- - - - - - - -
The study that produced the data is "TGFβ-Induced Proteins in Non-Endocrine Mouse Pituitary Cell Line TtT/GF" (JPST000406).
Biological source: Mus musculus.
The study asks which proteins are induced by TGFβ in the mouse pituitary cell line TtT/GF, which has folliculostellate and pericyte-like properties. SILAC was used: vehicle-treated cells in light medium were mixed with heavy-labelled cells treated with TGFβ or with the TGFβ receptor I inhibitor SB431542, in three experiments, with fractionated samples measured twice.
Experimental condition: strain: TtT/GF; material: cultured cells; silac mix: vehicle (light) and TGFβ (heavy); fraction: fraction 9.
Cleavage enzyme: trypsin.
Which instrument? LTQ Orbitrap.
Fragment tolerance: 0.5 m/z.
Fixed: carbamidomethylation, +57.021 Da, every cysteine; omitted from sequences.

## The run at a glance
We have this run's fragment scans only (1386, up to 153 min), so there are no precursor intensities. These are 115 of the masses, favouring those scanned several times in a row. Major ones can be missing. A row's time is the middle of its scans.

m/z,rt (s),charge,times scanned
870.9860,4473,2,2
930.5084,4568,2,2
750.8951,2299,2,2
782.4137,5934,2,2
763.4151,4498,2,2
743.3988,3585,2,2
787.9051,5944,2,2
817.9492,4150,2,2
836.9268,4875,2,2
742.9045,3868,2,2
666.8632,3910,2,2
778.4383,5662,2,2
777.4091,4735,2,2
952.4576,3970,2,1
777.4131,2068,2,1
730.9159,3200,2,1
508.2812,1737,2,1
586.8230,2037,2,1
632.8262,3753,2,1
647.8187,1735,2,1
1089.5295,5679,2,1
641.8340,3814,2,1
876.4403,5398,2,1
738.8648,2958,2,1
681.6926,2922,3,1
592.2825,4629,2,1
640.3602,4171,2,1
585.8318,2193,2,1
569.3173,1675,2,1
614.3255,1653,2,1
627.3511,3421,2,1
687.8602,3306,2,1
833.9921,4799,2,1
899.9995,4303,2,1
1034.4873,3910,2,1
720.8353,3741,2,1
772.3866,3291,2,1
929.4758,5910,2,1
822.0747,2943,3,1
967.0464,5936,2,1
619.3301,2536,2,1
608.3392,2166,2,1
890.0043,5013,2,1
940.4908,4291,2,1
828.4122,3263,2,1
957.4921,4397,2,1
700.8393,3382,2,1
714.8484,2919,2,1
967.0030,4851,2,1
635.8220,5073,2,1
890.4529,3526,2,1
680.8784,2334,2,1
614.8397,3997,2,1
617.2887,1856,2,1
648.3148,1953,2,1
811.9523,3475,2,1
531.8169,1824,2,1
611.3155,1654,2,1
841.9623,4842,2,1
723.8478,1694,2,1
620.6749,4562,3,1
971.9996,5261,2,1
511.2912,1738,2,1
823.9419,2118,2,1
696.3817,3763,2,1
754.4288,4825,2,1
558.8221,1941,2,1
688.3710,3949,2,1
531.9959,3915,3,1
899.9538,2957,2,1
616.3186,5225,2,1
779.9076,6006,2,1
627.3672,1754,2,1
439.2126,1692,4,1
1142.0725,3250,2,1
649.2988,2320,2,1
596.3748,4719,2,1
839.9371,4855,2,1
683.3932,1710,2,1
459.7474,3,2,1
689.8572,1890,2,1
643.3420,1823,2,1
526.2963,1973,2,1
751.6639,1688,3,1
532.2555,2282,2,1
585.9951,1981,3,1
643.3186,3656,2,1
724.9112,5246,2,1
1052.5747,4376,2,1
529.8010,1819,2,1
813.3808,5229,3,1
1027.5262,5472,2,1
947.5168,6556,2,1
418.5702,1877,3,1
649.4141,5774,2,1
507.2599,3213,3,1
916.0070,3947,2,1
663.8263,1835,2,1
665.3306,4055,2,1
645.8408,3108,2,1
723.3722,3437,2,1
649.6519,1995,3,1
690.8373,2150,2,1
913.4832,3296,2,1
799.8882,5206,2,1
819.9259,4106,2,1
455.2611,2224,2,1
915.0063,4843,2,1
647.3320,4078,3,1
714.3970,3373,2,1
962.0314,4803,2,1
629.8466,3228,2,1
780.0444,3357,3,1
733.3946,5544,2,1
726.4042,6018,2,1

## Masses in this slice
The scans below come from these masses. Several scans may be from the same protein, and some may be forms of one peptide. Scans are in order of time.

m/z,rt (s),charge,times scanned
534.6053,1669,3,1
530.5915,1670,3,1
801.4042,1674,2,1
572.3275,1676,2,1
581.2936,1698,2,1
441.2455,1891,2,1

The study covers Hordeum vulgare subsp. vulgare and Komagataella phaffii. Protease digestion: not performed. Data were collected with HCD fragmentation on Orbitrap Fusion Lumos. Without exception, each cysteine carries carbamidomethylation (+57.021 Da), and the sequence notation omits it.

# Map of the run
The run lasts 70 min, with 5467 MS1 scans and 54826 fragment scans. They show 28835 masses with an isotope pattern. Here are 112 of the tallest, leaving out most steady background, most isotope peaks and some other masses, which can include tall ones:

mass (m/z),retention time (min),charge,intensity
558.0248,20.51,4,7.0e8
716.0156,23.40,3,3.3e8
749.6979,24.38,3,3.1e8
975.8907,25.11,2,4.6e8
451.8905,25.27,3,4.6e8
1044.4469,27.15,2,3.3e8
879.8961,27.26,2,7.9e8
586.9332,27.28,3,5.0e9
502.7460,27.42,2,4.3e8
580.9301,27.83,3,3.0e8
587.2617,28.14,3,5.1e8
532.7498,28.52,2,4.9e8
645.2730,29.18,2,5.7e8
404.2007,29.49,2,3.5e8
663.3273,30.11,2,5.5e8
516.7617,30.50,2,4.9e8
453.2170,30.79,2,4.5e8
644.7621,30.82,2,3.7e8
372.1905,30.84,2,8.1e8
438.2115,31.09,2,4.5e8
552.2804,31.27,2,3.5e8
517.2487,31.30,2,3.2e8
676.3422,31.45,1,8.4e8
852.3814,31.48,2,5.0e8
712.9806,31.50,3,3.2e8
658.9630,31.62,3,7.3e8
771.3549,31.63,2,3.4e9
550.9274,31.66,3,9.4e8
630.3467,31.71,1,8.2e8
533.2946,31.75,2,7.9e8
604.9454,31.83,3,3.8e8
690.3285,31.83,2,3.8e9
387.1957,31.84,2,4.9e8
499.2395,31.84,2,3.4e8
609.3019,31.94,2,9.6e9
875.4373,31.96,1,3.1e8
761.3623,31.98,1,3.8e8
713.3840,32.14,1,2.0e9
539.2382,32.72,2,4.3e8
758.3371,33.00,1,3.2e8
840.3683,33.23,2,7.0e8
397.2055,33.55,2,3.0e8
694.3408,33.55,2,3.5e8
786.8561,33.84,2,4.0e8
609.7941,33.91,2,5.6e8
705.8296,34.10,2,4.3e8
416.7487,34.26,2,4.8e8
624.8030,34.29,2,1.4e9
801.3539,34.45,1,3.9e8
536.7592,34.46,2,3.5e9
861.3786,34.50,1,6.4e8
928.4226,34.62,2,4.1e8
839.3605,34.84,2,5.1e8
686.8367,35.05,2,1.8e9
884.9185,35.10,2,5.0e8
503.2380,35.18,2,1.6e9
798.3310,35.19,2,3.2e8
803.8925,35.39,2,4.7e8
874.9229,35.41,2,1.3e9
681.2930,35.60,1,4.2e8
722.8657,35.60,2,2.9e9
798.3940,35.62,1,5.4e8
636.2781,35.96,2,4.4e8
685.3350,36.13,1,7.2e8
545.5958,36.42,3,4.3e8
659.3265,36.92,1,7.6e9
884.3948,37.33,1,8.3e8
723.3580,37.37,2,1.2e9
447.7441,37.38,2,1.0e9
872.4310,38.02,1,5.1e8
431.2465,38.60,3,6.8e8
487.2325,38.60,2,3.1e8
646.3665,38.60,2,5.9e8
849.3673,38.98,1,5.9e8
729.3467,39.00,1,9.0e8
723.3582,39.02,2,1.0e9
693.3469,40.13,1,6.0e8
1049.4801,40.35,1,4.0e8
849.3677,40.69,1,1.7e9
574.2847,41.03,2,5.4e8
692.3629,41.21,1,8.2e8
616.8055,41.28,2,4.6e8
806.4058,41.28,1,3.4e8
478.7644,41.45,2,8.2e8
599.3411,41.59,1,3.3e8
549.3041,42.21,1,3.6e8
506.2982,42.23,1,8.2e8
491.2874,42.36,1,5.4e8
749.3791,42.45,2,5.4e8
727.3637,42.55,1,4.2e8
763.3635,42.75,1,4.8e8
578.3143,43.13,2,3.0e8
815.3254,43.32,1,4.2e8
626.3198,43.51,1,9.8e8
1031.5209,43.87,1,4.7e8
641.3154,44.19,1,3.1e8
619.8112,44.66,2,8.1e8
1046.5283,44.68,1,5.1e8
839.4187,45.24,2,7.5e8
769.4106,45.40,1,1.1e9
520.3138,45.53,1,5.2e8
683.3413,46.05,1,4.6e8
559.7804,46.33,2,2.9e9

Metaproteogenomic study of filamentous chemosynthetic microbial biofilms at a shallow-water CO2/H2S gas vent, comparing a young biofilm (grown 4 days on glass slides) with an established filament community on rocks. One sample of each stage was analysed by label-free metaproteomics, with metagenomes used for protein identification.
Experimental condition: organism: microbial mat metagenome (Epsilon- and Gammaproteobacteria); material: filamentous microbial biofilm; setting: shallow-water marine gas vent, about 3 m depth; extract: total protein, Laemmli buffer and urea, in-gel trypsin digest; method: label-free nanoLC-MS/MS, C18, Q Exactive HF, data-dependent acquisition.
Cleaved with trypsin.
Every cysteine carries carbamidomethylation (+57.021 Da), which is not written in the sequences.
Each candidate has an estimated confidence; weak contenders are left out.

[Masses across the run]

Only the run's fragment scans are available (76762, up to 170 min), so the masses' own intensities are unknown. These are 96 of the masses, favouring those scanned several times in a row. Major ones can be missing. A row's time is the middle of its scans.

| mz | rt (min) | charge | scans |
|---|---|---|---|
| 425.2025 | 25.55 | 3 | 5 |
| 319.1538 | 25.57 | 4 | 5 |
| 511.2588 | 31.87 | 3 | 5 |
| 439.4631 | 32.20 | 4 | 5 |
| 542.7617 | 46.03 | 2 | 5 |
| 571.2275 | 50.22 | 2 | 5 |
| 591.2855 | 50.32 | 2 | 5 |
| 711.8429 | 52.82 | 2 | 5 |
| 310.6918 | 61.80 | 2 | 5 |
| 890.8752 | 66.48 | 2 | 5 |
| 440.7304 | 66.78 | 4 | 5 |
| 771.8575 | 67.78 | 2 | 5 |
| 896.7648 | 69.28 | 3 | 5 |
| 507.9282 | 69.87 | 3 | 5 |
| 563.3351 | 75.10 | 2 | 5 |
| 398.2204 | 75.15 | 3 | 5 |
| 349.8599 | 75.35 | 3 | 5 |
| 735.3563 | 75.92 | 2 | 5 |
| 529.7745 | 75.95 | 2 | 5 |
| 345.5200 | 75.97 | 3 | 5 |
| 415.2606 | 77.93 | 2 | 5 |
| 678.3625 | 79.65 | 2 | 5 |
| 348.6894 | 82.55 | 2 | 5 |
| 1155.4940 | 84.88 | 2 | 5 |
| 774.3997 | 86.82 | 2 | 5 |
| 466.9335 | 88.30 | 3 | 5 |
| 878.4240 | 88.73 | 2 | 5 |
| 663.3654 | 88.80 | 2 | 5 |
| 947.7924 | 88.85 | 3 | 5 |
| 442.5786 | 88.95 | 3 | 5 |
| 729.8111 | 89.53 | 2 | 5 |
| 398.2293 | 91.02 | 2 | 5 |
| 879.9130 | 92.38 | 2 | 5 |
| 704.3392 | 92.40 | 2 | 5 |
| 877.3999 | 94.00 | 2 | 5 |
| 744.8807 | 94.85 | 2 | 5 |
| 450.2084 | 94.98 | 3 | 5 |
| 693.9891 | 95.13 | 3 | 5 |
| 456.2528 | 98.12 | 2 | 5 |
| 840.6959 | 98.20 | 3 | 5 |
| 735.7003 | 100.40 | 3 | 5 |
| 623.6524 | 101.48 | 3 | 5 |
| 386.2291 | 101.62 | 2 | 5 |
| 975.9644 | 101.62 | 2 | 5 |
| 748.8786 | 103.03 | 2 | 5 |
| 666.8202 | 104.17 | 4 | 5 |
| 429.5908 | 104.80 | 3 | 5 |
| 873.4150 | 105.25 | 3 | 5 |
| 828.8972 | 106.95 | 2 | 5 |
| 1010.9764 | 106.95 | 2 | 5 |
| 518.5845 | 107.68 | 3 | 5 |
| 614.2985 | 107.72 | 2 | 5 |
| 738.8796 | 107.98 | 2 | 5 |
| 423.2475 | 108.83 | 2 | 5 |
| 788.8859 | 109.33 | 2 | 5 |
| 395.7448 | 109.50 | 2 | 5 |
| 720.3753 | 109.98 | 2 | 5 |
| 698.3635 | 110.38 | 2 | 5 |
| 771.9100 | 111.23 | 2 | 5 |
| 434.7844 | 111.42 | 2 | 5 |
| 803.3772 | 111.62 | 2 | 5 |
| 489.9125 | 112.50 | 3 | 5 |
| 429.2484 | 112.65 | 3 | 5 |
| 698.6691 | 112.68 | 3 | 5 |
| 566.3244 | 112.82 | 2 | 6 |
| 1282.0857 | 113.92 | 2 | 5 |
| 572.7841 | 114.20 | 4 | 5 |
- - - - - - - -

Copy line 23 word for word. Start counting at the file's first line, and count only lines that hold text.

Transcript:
778.4383,5662,2,2